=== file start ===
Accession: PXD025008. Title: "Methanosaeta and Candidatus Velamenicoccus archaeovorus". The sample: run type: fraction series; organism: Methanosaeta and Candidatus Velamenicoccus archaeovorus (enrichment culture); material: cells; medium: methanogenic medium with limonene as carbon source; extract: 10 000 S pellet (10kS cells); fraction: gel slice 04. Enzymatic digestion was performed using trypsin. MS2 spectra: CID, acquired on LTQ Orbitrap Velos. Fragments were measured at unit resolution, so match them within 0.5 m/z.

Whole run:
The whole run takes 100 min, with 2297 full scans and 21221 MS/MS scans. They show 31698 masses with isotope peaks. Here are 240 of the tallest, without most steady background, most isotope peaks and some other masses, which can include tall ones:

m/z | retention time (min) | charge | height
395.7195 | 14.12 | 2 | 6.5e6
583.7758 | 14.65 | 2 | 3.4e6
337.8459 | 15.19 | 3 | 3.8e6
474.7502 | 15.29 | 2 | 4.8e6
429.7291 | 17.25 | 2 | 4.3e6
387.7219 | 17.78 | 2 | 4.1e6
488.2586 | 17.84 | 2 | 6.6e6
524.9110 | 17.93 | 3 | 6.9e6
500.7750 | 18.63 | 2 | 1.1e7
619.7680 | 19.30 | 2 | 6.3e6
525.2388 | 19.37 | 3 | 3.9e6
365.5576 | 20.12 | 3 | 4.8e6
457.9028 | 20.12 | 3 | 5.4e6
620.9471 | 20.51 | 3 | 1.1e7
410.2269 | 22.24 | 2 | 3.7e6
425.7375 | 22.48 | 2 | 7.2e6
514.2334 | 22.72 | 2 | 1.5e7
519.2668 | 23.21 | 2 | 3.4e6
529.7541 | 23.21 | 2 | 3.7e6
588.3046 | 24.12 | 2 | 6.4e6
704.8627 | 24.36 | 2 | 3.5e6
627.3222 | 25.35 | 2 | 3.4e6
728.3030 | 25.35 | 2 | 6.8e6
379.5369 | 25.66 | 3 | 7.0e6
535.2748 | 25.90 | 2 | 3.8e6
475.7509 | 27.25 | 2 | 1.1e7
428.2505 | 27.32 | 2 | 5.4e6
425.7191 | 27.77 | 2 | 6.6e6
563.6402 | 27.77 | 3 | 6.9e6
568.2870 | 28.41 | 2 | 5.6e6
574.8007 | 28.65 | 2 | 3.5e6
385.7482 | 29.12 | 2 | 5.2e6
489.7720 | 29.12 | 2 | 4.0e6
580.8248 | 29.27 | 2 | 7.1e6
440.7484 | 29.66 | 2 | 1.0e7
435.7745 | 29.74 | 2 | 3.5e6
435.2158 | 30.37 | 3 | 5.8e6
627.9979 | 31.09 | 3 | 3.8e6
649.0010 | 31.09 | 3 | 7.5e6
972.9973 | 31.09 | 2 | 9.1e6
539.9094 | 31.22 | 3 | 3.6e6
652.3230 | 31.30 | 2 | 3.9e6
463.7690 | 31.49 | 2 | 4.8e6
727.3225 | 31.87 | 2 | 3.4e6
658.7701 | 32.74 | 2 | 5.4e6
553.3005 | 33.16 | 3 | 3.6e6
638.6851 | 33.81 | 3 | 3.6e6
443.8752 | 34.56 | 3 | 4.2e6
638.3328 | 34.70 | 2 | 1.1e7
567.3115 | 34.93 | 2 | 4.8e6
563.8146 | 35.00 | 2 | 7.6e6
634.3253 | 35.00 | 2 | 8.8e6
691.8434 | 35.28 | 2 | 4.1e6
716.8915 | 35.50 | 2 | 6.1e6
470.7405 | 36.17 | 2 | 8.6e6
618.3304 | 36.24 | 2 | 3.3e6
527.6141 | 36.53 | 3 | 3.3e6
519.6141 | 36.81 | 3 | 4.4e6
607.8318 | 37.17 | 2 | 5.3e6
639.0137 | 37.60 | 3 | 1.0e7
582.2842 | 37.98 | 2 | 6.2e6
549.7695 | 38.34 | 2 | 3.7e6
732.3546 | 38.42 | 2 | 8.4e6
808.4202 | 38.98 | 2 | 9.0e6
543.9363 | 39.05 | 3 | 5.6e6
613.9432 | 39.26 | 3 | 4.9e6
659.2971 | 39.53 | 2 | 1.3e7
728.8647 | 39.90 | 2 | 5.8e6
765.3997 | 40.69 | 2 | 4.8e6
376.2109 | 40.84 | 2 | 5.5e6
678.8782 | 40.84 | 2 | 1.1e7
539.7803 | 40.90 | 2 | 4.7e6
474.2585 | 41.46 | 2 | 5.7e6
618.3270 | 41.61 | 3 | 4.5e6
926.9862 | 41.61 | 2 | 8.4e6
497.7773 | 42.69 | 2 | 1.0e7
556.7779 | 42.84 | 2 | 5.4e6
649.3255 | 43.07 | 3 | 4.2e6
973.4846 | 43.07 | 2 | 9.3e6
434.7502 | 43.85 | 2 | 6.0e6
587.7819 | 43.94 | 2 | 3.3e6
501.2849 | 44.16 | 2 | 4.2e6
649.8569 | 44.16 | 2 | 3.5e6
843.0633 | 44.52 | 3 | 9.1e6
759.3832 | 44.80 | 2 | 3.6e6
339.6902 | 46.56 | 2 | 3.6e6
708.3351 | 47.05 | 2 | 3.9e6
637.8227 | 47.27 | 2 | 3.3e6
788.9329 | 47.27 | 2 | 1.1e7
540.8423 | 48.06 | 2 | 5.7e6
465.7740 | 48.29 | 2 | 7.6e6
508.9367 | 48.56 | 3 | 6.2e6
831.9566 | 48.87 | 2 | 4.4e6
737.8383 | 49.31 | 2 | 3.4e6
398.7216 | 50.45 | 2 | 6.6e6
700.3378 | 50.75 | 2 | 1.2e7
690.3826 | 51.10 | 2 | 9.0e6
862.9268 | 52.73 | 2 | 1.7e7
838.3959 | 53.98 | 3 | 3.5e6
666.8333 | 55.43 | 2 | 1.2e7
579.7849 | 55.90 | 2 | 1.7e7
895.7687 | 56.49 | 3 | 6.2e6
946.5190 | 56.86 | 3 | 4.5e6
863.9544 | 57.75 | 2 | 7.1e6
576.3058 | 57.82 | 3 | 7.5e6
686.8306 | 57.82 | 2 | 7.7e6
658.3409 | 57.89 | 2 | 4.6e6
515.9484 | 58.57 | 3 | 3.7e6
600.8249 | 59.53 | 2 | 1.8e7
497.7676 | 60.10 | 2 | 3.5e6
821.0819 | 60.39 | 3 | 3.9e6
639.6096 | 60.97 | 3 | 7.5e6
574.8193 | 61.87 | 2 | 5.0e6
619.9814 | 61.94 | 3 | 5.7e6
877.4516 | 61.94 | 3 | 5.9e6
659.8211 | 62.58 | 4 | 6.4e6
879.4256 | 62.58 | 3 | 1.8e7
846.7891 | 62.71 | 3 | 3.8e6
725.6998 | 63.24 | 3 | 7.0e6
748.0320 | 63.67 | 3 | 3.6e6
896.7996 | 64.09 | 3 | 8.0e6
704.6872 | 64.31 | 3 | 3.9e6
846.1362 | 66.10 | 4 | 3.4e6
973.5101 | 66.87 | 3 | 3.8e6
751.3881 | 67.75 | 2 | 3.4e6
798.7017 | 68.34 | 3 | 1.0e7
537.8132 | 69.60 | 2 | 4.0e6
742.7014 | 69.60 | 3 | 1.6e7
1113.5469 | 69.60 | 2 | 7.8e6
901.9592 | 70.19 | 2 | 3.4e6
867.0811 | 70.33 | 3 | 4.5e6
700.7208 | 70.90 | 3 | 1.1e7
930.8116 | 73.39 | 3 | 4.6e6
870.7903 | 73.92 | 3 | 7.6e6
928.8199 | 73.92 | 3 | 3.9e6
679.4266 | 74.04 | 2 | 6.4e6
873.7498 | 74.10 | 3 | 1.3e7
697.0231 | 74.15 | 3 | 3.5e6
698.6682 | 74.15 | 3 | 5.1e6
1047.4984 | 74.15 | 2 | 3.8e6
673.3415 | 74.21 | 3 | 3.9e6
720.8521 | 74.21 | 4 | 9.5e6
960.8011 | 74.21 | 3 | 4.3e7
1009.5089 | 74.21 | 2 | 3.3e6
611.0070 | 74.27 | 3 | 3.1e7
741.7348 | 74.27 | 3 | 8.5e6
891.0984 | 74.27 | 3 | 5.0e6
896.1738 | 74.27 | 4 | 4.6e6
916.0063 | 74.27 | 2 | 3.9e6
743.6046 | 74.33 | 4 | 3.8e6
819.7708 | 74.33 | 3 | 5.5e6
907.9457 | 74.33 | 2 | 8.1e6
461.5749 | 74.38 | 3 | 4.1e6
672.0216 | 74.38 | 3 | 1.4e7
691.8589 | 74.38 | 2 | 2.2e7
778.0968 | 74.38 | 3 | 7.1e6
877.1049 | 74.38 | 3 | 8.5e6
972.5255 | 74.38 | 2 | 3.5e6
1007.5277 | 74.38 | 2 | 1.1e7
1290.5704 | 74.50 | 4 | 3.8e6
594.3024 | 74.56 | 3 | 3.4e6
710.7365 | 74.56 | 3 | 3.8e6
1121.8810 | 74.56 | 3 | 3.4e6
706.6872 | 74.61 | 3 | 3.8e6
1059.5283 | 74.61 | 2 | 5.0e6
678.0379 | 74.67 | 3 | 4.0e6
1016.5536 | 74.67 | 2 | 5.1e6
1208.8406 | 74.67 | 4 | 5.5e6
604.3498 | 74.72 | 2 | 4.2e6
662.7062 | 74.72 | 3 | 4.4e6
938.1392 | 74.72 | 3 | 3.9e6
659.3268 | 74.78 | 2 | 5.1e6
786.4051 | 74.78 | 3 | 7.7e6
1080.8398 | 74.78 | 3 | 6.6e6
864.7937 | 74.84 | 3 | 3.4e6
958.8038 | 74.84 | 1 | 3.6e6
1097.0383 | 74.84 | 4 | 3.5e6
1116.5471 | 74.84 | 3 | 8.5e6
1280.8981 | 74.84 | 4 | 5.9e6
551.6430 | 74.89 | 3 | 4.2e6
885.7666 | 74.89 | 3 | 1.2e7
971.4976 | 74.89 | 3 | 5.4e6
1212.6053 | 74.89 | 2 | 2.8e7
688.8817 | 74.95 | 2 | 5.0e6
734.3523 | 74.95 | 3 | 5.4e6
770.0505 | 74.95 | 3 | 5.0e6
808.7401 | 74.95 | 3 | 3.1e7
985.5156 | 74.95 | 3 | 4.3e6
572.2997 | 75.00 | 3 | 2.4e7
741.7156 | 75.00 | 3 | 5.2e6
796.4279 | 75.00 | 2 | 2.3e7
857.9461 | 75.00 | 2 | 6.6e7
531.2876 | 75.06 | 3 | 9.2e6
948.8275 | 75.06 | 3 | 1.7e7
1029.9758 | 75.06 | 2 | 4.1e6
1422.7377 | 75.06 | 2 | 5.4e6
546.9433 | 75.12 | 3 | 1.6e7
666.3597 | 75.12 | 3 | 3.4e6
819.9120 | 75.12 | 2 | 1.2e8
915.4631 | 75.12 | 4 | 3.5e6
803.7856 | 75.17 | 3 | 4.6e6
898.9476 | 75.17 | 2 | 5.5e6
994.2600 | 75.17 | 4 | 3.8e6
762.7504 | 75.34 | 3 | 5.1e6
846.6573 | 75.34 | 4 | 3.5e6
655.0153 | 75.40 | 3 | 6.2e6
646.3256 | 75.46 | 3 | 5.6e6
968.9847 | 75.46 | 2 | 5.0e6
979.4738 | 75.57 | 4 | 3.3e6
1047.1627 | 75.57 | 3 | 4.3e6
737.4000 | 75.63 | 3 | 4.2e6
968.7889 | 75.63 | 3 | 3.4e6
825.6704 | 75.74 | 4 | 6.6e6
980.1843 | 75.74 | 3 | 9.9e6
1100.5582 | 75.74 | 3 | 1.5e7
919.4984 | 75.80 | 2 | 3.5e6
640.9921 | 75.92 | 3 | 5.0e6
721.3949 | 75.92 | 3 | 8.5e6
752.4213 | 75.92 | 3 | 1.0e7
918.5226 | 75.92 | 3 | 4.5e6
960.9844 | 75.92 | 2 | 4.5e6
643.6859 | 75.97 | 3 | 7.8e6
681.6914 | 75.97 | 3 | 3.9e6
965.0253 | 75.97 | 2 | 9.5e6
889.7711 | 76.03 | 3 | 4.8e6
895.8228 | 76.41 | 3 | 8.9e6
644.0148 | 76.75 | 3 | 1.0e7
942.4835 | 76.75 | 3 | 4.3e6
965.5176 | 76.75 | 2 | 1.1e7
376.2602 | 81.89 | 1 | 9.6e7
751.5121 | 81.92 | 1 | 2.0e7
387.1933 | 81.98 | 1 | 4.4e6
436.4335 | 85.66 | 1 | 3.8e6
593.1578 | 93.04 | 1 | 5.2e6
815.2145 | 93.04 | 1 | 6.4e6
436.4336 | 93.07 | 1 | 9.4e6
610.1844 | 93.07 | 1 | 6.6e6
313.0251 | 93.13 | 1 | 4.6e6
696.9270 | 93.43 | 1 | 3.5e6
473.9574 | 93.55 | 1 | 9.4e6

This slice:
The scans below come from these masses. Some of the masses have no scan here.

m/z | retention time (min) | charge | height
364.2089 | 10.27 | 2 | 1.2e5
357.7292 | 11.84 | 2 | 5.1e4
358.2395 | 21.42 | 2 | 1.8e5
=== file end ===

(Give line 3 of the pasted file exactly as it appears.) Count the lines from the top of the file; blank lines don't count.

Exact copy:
The whole run takes 100 min, with 2297 full scans and 21221 MS/MS scans. They show 31698 masses with isotope peaks. Here are 240 of the tallest, without most steady background, most isotope peaks and some other masses, which can include tall ones: